But I didn’t and nor did most of Western New York. The area just isn’t into women’s college ball that much.

The story didn’t say where Brown is from. I was guessing she isn’t from around here before I checked on the UB website. She is from Ohio. Only two members on the UB roster are from around here – one from Olean and another from Rochester.

I bring that up because the third story on the sports front page about women’s basketball was about local high school girls.

High school girls deserve the same coverage as high school boys because they are local kids with parents who are just as proud of their daughters playing basketball as they are about local sons who play basketball here. And many of their games draw decent-sized attendance.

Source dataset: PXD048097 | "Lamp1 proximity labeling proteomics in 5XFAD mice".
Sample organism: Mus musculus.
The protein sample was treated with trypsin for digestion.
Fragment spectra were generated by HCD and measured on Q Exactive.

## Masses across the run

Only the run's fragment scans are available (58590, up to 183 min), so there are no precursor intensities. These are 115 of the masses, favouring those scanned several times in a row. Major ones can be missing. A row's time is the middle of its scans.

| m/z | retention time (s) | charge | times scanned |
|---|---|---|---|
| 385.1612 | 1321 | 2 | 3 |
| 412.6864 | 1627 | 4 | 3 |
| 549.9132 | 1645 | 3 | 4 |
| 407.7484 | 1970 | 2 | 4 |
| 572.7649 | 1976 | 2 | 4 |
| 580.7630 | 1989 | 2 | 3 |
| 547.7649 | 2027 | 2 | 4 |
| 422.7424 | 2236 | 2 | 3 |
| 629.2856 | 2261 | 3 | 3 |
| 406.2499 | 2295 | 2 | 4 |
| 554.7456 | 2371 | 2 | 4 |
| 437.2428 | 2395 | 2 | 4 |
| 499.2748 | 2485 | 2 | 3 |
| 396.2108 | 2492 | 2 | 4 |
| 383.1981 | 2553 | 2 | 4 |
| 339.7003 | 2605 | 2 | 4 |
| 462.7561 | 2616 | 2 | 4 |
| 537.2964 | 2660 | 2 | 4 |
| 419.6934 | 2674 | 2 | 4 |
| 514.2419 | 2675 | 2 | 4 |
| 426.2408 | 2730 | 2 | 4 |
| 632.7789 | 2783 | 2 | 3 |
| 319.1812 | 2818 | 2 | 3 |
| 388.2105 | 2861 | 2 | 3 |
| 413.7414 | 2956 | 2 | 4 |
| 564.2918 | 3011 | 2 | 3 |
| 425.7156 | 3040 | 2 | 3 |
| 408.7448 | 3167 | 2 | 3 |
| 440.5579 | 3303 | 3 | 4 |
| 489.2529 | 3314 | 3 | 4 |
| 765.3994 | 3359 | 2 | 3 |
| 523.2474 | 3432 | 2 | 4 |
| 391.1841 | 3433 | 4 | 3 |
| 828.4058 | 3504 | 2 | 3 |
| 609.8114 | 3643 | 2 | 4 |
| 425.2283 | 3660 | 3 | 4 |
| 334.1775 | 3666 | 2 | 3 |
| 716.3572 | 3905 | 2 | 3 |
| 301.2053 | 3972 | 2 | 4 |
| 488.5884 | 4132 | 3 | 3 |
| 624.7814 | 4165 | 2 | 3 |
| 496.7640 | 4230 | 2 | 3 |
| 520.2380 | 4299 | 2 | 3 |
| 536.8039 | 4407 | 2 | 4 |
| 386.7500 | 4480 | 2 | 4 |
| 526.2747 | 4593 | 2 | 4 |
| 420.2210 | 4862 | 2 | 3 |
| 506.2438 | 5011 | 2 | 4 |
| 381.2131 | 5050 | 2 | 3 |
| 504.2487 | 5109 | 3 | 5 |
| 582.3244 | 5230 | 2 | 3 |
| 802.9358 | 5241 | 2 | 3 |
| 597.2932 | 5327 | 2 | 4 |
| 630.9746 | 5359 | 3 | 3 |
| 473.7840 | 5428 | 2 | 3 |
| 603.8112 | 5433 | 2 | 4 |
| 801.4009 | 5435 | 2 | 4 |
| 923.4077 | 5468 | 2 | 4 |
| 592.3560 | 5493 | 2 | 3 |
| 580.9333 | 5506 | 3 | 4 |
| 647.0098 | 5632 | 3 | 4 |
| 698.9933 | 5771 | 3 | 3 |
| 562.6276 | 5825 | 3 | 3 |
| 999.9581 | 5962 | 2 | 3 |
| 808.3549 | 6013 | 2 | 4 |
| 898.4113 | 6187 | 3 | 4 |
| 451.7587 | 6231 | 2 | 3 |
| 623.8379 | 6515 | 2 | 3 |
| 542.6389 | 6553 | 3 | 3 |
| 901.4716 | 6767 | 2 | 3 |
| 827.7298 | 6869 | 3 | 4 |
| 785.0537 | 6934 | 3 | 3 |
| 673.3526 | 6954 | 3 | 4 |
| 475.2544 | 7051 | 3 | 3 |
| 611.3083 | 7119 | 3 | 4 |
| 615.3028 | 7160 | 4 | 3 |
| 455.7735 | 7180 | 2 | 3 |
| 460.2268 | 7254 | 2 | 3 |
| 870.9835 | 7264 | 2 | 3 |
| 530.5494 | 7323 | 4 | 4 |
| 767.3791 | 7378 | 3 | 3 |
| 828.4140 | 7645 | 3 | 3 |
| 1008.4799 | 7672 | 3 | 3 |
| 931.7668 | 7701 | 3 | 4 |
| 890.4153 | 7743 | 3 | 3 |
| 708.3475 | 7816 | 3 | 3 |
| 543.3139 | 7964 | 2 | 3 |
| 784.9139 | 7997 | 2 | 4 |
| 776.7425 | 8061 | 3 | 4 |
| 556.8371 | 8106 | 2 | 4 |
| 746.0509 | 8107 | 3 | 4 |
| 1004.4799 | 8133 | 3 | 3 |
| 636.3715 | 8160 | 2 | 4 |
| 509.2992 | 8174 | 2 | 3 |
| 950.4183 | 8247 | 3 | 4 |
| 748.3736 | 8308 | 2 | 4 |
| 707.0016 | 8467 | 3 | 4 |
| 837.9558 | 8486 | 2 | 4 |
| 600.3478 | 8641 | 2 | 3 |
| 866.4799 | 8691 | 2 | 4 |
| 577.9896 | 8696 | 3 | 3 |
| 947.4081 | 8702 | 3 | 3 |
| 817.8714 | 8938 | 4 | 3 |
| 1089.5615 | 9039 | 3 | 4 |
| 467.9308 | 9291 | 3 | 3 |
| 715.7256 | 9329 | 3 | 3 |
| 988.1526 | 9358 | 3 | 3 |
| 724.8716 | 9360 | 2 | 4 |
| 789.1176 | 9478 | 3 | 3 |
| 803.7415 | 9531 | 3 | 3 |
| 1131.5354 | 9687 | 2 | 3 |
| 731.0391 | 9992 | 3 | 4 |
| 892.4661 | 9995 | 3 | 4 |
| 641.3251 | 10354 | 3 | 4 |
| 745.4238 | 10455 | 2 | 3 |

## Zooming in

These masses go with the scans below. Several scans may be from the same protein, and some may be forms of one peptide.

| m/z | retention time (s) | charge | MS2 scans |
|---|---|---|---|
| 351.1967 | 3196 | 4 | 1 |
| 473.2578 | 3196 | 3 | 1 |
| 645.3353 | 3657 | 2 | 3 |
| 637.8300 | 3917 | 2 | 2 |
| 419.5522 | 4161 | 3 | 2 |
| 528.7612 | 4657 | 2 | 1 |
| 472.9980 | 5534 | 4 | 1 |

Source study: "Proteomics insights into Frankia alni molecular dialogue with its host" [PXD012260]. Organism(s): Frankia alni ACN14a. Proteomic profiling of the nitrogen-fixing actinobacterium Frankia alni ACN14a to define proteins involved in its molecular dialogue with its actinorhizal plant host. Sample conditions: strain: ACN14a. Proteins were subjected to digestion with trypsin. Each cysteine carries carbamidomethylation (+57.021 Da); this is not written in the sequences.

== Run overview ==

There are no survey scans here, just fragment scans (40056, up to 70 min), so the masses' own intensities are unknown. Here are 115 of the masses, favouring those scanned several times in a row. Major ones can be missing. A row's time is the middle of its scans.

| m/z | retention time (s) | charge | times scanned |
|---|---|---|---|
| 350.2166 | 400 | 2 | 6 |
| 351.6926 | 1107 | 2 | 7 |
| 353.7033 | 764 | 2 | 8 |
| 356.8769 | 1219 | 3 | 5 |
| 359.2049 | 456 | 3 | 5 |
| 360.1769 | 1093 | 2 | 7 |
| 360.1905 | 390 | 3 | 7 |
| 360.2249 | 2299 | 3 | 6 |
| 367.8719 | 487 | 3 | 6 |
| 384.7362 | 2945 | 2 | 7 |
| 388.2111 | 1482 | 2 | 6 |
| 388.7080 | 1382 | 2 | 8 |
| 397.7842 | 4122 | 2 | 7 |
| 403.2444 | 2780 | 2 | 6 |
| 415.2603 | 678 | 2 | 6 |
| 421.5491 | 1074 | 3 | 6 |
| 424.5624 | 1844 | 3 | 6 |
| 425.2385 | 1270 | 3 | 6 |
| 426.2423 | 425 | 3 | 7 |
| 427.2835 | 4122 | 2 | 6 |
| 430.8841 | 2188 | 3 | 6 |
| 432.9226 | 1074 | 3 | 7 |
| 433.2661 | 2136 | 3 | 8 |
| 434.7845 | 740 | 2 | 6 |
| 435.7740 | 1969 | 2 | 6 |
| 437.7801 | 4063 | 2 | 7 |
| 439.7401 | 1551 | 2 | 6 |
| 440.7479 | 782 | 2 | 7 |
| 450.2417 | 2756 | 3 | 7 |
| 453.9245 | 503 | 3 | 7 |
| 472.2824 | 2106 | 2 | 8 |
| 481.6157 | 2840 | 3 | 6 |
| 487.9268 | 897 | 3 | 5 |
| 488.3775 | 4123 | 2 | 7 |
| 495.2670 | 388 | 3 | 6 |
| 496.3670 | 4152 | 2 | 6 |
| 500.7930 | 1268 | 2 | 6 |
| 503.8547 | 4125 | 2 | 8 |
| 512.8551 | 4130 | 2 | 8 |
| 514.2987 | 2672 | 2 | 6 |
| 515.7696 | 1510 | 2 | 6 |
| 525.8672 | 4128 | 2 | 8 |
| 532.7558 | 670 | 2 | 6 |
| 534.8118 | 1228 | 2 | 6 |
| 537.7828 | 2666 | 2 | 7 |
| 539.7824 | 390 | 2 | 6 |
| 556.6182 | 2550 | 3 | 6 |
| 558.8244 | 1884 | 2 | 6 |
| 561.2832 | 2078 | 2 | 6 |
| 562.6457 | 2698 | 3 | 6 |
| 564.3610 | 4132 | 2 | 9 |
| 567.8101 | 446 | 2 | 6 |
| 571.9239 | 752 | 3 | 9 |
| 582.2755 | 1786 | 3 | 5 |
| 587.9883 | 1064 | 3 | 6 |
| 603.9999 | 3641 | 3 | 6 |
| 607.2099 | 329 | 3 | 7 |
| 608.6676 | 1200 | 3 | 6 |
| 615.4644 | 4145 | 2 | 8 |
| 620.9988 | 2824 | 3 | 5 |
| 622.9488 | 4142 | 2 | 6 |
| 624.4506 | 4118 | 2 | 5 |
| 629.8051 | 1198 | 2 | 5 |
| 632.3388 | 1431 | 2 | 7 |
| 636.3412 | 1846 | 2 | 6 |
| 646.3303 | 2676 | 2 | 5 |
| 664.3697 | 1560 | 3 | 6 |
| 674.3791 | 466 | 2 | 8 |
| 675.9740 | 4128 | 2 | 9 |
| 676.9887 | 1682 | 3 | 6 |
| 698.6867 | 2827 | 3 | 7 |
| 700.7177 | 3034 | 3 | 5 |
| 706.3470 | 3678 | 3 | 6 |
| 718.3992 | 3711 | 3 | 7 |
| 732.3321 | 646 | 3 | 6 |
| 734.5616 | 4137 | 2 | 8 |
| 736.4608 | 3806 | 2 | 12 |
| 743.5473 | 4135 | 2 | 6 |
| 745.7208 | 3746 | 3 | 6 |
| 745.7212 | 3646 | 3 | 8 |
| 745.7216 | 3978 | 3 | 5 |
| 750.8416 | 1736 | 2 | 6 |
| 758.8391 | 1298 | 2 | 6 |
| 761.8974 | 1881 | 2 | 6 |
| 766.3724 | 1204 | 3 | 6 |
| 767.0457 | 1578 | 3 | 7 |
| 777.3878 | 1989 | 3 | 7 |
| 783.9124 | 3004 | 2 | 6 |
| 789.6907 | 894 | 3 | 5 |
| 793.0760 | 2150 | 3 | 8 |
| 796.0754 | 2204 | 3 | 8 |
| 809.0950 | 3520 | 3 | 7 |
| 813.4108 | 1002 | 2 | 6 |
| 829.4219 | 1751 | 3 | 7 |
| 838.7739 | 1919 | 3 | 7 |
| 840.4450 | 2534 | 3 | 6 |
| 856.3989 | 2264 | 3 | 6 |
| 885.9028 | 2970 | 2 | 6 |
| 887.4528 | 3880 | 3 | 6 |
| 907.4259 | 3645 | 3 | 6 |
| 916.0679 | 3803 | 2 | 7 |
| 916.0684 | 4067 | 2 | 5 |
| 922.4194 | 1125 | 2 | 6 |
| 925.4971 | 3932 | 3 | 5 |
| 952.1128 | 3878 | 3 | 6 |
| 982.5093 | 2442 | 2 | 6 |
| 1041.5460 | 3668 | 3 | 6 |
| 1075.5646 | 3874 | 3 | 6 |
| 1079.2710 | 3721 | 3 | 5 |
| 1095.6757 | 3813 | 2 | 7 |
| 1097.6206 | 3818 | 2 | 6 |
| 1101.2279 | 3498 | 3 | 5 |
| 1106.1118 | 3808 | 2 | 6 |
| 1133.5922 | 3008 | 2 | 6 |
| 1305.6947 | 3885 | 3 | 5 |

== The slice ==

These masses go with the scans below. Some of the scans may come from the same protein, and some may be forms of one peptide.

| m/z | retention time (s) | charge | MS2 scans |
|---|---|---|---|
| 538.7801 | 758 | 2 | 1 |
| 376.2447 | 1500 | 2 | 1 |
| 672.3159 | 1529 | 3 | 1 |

I’m sure that defenders of the women’s college game probably are thinking that their attendance will eventually increase locally if the newspaper gives them more coverage.

But the paper has extensively covered women’s college sports for years and attendance hasn’t ballooned.

In these struggling financial times, I would think the newspaper would be less concerned about being politically-correct and more concerned about giving readers better coverage of the national and local sports they likely are more interested in reading about.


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Fallen “Idol”: Audience Drop Bigger Here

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This is what I’m thinking:

* It was interesting to read in the Buffalo News Tuesday that the national ratings for “American Idol” are “only” down about 7 percent from a year ago despite the departure of judge Simon Cowell.